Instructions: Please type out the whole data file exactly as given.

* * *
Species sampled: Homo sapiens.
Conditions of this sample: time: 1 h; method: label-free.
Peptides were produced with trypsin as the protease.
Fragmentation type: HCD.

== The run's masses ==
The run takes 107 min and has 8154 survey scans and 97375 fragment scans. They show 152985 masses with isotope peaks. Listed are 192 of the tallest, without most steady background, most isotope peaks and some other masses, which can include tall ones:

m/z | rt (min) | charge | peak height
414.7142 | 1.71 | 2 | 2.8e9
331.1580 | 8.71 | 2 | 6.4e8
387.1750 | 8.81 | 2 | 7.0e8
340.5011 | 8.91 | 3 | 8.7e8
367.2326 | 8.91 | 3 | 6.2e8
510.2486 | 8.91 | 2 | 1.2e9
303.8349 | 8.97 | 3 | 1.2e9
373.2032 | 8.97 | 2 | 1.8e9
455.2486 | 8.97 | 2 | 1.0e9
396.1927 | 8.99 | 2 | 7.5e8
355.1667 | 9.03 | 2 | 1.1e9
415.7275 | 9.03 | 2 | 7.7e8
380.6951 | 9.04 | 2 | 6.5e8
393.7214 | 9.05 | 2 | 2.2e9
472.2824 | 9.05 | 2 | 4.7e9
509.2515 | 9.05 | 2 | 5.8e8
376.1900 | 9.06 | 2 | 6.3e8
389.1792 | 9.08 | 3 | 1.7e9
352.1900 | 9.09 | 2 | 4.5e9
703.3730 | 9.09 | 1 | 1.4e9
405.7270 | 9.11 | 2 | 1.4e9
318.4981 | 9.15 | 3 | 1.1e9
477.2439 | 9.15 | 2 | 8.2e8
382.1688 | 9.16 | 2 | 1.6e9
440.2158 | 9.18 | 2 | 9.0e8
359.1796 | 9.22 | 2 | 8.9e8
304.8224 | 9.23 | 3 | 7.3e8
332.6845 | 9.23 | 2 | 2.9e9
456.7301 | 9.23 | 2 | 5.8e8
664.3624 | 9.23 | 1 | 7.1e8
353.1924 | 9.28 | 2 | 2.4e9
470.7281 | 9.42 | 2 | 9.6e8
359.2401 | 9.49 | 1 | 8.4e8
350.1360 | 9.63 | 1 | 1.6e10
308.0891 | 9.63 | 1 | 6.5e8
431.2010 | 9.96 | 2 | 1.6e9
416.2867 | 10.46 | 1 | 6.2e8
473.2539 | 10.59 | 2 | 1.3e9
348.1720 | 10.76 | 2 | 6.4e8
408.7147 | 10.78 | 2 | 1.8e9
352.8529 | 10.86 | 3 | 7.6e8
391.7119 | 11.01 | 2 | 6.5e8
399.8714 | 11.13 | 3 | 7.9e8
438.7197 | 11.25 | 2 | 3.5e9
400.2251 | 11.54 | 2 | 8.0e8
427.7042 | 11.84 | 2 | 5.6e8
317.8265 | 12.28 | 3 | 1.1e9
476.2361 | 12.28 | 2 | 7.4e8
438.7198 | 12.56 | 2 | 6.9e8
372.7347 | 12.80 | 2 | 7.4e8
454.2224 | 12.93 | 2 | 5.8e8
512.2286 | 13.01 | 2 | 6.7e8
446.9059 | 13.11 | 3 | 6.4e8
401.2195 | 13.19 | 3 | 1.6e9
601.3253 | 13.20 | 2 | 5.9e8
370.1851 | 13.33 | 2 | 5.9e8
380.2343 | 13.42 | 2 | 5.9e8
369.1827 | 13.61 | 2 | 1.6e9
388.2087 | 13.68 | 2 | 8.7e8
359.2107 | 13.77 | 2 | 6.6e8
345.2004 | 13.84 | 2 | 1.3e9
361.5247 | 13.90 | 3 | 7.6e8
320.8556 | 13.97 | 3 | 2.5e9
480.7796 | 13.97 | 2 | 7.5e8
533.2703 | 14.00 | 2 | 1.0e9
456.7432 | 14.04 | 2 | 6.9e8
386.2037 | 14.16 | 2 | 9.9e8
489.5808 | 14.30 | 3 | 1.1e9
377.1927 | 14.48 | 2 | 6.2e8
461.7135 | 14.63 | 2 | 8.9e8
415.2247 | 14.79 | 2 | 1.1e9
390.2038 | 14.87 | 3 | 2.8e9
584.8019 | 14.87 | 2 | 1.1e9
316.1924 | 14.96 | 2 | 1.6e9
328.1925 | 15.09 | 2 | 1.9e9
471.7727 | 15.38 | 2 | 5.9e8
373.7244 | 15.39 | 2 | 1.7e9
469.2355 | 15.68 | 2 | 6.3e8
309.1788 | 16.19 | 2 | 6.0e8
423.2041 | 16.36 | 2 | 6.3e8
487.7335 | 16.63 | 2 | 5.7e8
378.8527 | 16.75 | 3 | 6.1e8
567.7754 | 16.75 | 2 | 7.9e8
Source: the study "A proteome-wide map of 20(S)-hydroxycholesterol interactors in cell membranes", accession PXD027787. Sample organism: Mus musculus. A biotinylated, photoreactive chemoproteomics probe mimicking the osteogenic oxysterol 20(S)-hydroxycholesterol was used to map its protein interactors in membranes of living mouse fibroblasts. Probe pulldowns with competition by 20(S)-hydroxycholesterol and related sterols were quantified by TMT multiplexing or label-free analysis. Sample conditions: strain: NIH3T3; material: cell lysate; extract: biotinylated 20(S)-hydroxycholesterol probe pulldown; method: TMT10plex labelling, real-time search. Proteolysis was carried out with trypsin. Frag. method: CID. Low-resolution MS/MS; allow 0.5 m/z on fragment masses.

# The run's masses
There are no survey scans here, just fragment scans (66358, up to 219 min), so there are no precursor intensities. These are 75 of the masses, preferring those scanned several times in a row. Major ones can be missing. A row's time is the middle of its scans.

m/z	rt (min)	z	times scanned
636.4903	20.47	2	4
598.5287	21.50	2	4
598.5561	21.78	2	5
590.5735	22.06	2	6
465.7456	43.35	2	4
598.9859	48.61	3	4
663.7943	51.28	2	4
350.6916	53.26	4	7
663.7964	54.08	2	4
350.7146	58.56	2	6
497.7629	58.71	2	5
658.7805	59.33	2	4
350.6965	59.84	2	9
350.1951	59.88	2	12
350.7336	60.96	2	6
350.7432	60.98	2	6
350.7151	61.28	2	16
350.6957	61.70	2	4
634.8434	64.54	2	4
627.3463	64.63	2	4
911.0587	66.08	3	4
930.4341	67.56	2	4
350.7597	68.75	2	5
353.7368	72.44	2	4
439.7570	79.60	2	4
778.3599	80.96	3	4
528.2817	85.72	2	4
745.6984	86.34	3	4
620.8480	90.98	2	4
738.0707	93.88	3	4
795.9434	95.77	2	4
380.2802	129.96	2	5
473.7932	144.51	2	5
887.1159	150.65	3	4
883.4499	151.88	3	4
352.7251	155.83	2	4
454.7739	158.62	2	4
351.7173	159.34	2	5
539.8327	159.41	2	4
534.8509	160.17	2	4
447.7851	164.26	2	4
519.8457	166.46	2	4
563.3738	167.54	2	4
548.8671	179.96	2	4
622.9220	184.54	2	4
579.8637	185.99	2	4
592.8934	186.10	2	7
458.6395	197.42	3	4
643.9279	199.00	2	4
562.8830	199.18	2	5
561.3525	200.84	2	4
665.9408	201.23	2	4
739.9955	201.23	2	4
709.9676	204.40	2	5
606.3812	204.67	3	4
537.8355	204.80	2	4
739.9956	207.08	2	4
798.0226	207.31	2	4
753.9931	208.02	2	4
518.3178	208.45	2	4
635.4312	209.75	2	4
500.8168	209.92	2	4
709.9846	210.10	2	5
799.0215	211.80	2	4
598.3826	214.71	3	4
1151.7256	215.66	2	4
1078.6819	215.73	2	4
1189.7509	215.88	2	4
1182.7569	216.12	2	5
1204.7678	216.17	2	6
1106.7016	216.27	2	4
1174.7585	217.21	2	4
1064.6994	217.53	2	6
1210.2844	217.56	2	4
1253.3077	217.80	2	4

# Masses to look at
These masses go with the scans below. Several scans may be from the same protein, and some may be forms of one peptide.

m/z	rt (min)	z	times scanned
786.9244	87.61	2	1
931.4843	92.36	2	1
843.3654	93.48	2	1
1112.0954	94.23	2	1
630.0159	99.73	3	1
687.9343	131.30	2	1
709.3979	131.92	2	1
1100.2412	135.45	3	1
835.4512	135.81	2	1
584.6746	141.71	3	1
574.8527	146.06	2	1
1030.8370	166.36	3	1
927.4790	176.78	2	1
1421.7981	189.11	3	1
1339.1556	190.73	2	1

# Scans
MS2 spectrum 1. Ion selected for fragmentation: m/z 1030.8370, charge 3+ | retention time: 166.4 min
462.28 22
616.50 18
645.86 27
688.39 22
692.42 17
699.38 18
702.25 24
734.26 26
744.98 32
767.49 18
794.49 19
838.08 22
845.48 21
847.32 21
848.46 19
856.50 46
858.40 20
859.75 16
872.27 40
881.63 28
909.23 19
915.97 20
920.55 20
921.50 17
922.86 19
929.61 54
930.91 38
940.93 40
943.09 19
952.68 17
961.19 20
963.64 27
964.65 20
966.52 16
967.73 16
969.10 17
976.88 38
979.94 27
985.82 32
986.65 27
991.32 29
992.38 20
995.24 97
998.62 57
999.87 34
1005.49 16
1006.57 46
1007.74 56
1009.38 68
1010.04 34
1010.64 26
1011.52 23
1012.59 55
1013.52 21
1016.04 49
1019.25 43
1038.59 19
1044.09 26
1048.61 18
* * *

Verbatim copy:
Species sampled: Homo sapiens.
Conditions of this sample: time: 1 h; method: label-free.
Peptides were produced with trypsin as the protease.
Fragmentation type: HCD.

== The run's masses ==
The run takes 107 min and has 8154 survey scans and 97375 fragment scans. They show 152985 masses with isotope peaks. Listed are 192 of the tallest, without most steady background, most isotope peaks and some other masses, which can include tall ones:

m/z | rt (min) | charge | peak height
414.7142 | 1.71 | 2 | 2.8e9
331.1580 | 8.71 | 2 | 6.4e8
387.1750 | 8.81 | 2 | 7.0e8
340.5011 | 8.91 | 3 | 8.7e8
367.2326 | 8.91 | 3 | 6.2e8
510.2486 | 8.91 | 2 | 1.2e9
303.8349 | 8.97 | 3 | 1.2e9
373.2032 | 8.97 | 2 | 1.8e9
455.2486 | 8.97 | 2 | 1.0e9
396.1927 | 8.99 | 2 | 7.5e8
355.1667 | 9.03 | 2 | 1.1e9
415.7275 | 9.03 | 2 | 7.7e8
380.6951 | 9.04 | 2 | 6.5e8
393.7214 | 9.05 | 2 | 2.2e9
472.2824 | 9.05 | 2 | 4.7e9
509.2515 | 9.05 | 2 | 5.8e8
376.1900 | 9.06 | 2 | 6.3e8
389.1792 | 9.08 | 3 | 1.7e9
352.1900 | 9.09 | 2 | 4.5e9
703.3730 | 9.09 | 1 | 1.4e9
405.7270 | 9.11 | 2 | 1.4e9
318.4981 | 9.15 | 3 | 1.1e9
477.2439 | 9.15 | 2 | 8.2e8
382.1688 | 9.16 | 2 | 1.6e9
440.2158 | 9.18 | 2 | 9.0e8
359.1796 | 9.22 | 2 | 8.9e8
304.8224 | 9.23 | 3 | 7.3e8
332.6845 | 9.23 | 2 | 2.9e9
456.7301 | 9.23 | 2 | 5.8e8
664.3624 | 9.23 | 1 | 7.1e8
353.1924 | 9.28 | 2 | 2.4e9
470.7281 | 9.42 | 2 | 9.6e8
359.2401 | 9.49 | 1 | 8.4e8
350.1360 | 9.63 | 1 | 1.6e10
308.0891 | 9.63 | 1 | 6.5e8
431.2010 | 9.96 | 2 | 1.6e9
416.2867 | 10.46 | 1 | 6.2e8
473.2539 | 10.59 | 2 | 1.3e9
348.1720 | 10.76 | 2 | 6.4e8
408.7147 | 10.78 | 2 | 1.8e9
352.8529 | 10.86 | 3 | 7.6e8
391.7119 | 11.01 | 2 | 6.5e8
399.8714 | 11.13 | 3 | 7.9e8
438.7197 | 11.25 | 2 | 3.5e9
400.2251 | 11.54 | 2 | 8.0e8
427.7042 | 11.84 | 2 | 5.6e8
317.8265 | 12.28 | 3 | 1.1e9
476.2361 | 12.28 | 2 | 7.4e8
438.7198 | 12.56 | 2 | 6.9e8
372.7347 | 12.80 | 2 | 7.4e8
454.2224 | 12.93 | 2 | 5.8e8
512.2286 | 13.01 | 2 | 6.7e8
446.9059 | 13.11 | 3 | 6.4e8
401.2195 | 13.19 | 3 | 1.6e9
601.3253 | 13.20 | 2 | 5.9e8
370.1851 | 13.33 | 2 | 5.9e8
380.2343 | 13.42 | 2 | 5.9e8
369.1827 | 13.61 | 2 | 1.6e9
388.2087 | 13.68 | 2 | 8.7e8
359.2107 | 13.77 | 2 | 6.6e8
345.2004 | 13.84 | 2 | 1.3e9
361.5247 | 13.90 | 3 | 7.6e8
320.8556 | 13.97 | 3 | 2.5e9
480.7796 | 13.97 | 2 | 7.5e8
533.2703 | 14.00 | 2 | 1.0e9
456.7432 | 14.04 | 2 | 6.9e8
386.2037 | 14.16 | 2 | 9.9e8
489.5808 | 14.30 | 3 | 1.1e9
377.1927 | 14.48 | 2 | 6.2e8
461.7135 | 14.63 | 2 | 8.9e8
415.2247 | 14.79 | 2 | 1.1e9
390.2038 | 14.87 | 3 | 2.8e9
584.8019 | 14.87 | 2 | 1.1e9
316.1924 | 14.96 | 2 | 1.6e9
328.1925 | 15.09 | 2 | 1.9e9
471.7727 | 15.38 | 2 | 5.9e8
373.7244 | 15.39 | 2 | 1.7e9
469.2355 | 15.68 | 2 | 6.3e8
309.1788 | 16.19 | 2 | 6.0e8
423.2041 | 16.36 | 2 | 6.3e8
487.7335 | 16.63 | 2 | 5.7e8
378.8527 | 16.75 | 3 | 6.1e8
567.7754 | 16.75 | 2 | 7.9e8
Source: the study "A proteome-wide map of 20(S)-hydroxycholesterol interactors in cell membranes", accession PXD027787. Sample organism: Mus musculus. A biotinylated, photoreactive chemoproteomics probe mimicking the osteogenic oxysterol 20(S)-hydroxycholesterol was used to map its protein interactors in membranes of living mouse fibroblasts. Probe pulldowns with competition by 20(S)-hydroxycholesterol and related sterols were quantified by TMT multiplexing or label-free analysis. Sample conditions: strain: NIH3T3; material: cell lysate; extract: biotinylated 20(S)-hydroxycholesterol probe pulldown; method: TMT10plex labelling, real-time search. Proteolysis was carried out with trypsin. Frag. method: CID. Low-resolution MS/MS; allow 0.5 m/z on fragment masses.

# The run's masses
There are no survey scans here, just fragment scans (66358, up to 219 min), so there are no precursor intensities. These are 75 of the masses, preferring those scanned several times in a row. Major ones can be missing. A row's time is the middle of its scans.

m/z	rt (min)	z	times scanned
636.4903	20.47	2	4
598.5287	21.50	2	4
598.5561	21.78	2	5
590.5735	22.06	2	6
465.7456	43.35	2	4
598.9859	48.61	3	4
663.7943	51.28	2	4
350.6916	53.26	4	7
663.7964	54.08	2	4
350.7146	58.56	2	6
497.7629	58.71	2	5
658.7805	59.33	2	4
350.6965	59.84	2	9
350.1951	59.88	2	12
350.7336	60.96	2	6
350.7432	60.98	2	6
350.7151	61.28	2	16
350.6957	61.70	2	4
634.8434	64.54	2	4
627.3463	64.63	2	4
911.0587	66.08	3	4
930.4341	67.56	2	4
350.7597	68.75	2	5
353.7368	72.44	2	4
439.7570	79.60	2	4
778.3599	80.96	3	4
528.2817	85.72	2	4
745.6984	86.34	3	4
620.8480	90.98	2	4
738.0707	93.88	3	4
795.9434	95.77	2	4
380.2802	129.96	2	5
473.7932	144.51	2	5
887.1159	150.65	3	4
883.4499	151.88	3	4
352.7251	155.83	2	4
454.7739	158.62	2	4
351.7173	159.34	2	5
539.8327	159.41	2	4
534.8509	160.17	2	4
447.7851	164.26	2	4
519.8457	166.46	2	4
563.3738	167.54	2	4
548.8671	179.96	2	4
622.9220	184.54	2	4
579.8637	185.99	2	4
592.8934	186.10	2	7
458.6395	197.42	3	4
643.9279	199.00	2	4
562.8830	199.18	2	5
561.3525	200.84	2	4
665.9408	201.23	2	4
739.9955	201.23	2	4
709.9676	204.40	2	5
606.3812	204.67	3	4
537.8355	204.80	2	4
739.9956	207.08	2	4
798.0226	207.31	2	4
753.9931	208.02	2	4
518.3178	208.45	2	4
635.4312	209.75	2	4
500.8168	209.92	2	4
709.9846	210.10	2	5
799.0215	211.80	2	4
598.3826	214.71	3	4
1151.7256	215.66	2	4
1078.6819	215.73	2	4
1189.7509	215.88	2	4
1182.7569	216.12	2	5
1204.7678	216.17	2	6
1106.7016	216.27	2	4
1174.7585	217.21	2	4
1064.6994	217.53	2	6
1210.2844	217.56	2	4
1253.3077	217.80	2	4

# Masses to look at
These masses go with the scans below. Several scans may be from the same protein, and some may be forms of one peptide.

m/z	rt (min)	z	times scanned
786.9244	87.61	2	1
931.4843	92.36	2	1
843.3654	93.48	2	1
1112.0954	94.23	2	1
630.0159	99.73	3	1
687.9343	131.30	2	1
709.3979	131.92	2	1
1100.2412	135.45	3	1
835.4512	135.81	2	1
584.6746	141.71	3	1
574.8527	146.06	2	1
1030.8370	166.36	3	1
927.4790	176.78	2	1
1421.7981	189.11	3	1
1339.1556	190.73	2	1

# Scans
MS2 spectrum 1. Ion selected for fragmentation: m/z 1030.8370, charge 3+ | retention time: 166.4 min
462.28 22
616.50 18
645.86 27
688.39 22
692.42 17
699.38 18
702.25 24
734.26 26
744.98 32
767.49 18
794.49 19
838.08 22
845.48 21
847.32 21
848.46 19
856.50 46
858.40 20
859.75 16
872.27 40
881.63 28
909.23 19
915.97 20
920.55 20
921.50 17
922.86 19
929.61 54
930.91 38
940.93 40
943.09 19
952.68 17
961.19 20
963.64 27
964.65 20
966.52 16
967.73 16
969.10 17
976.88 38
979.94 27
985.82 32
986.65 27
991.32 29
992.38 20
995.24 97
998.62 57
999.87 34
1005.49 16
1006.57 46
1007.74 56
1009.38 68
1010.04 34
1010.64 26
1011.52 23
1012.59 55
1013.52 21
1016.04 49
1019.25 43
1038.59 19
1044.09 26
1048.61 18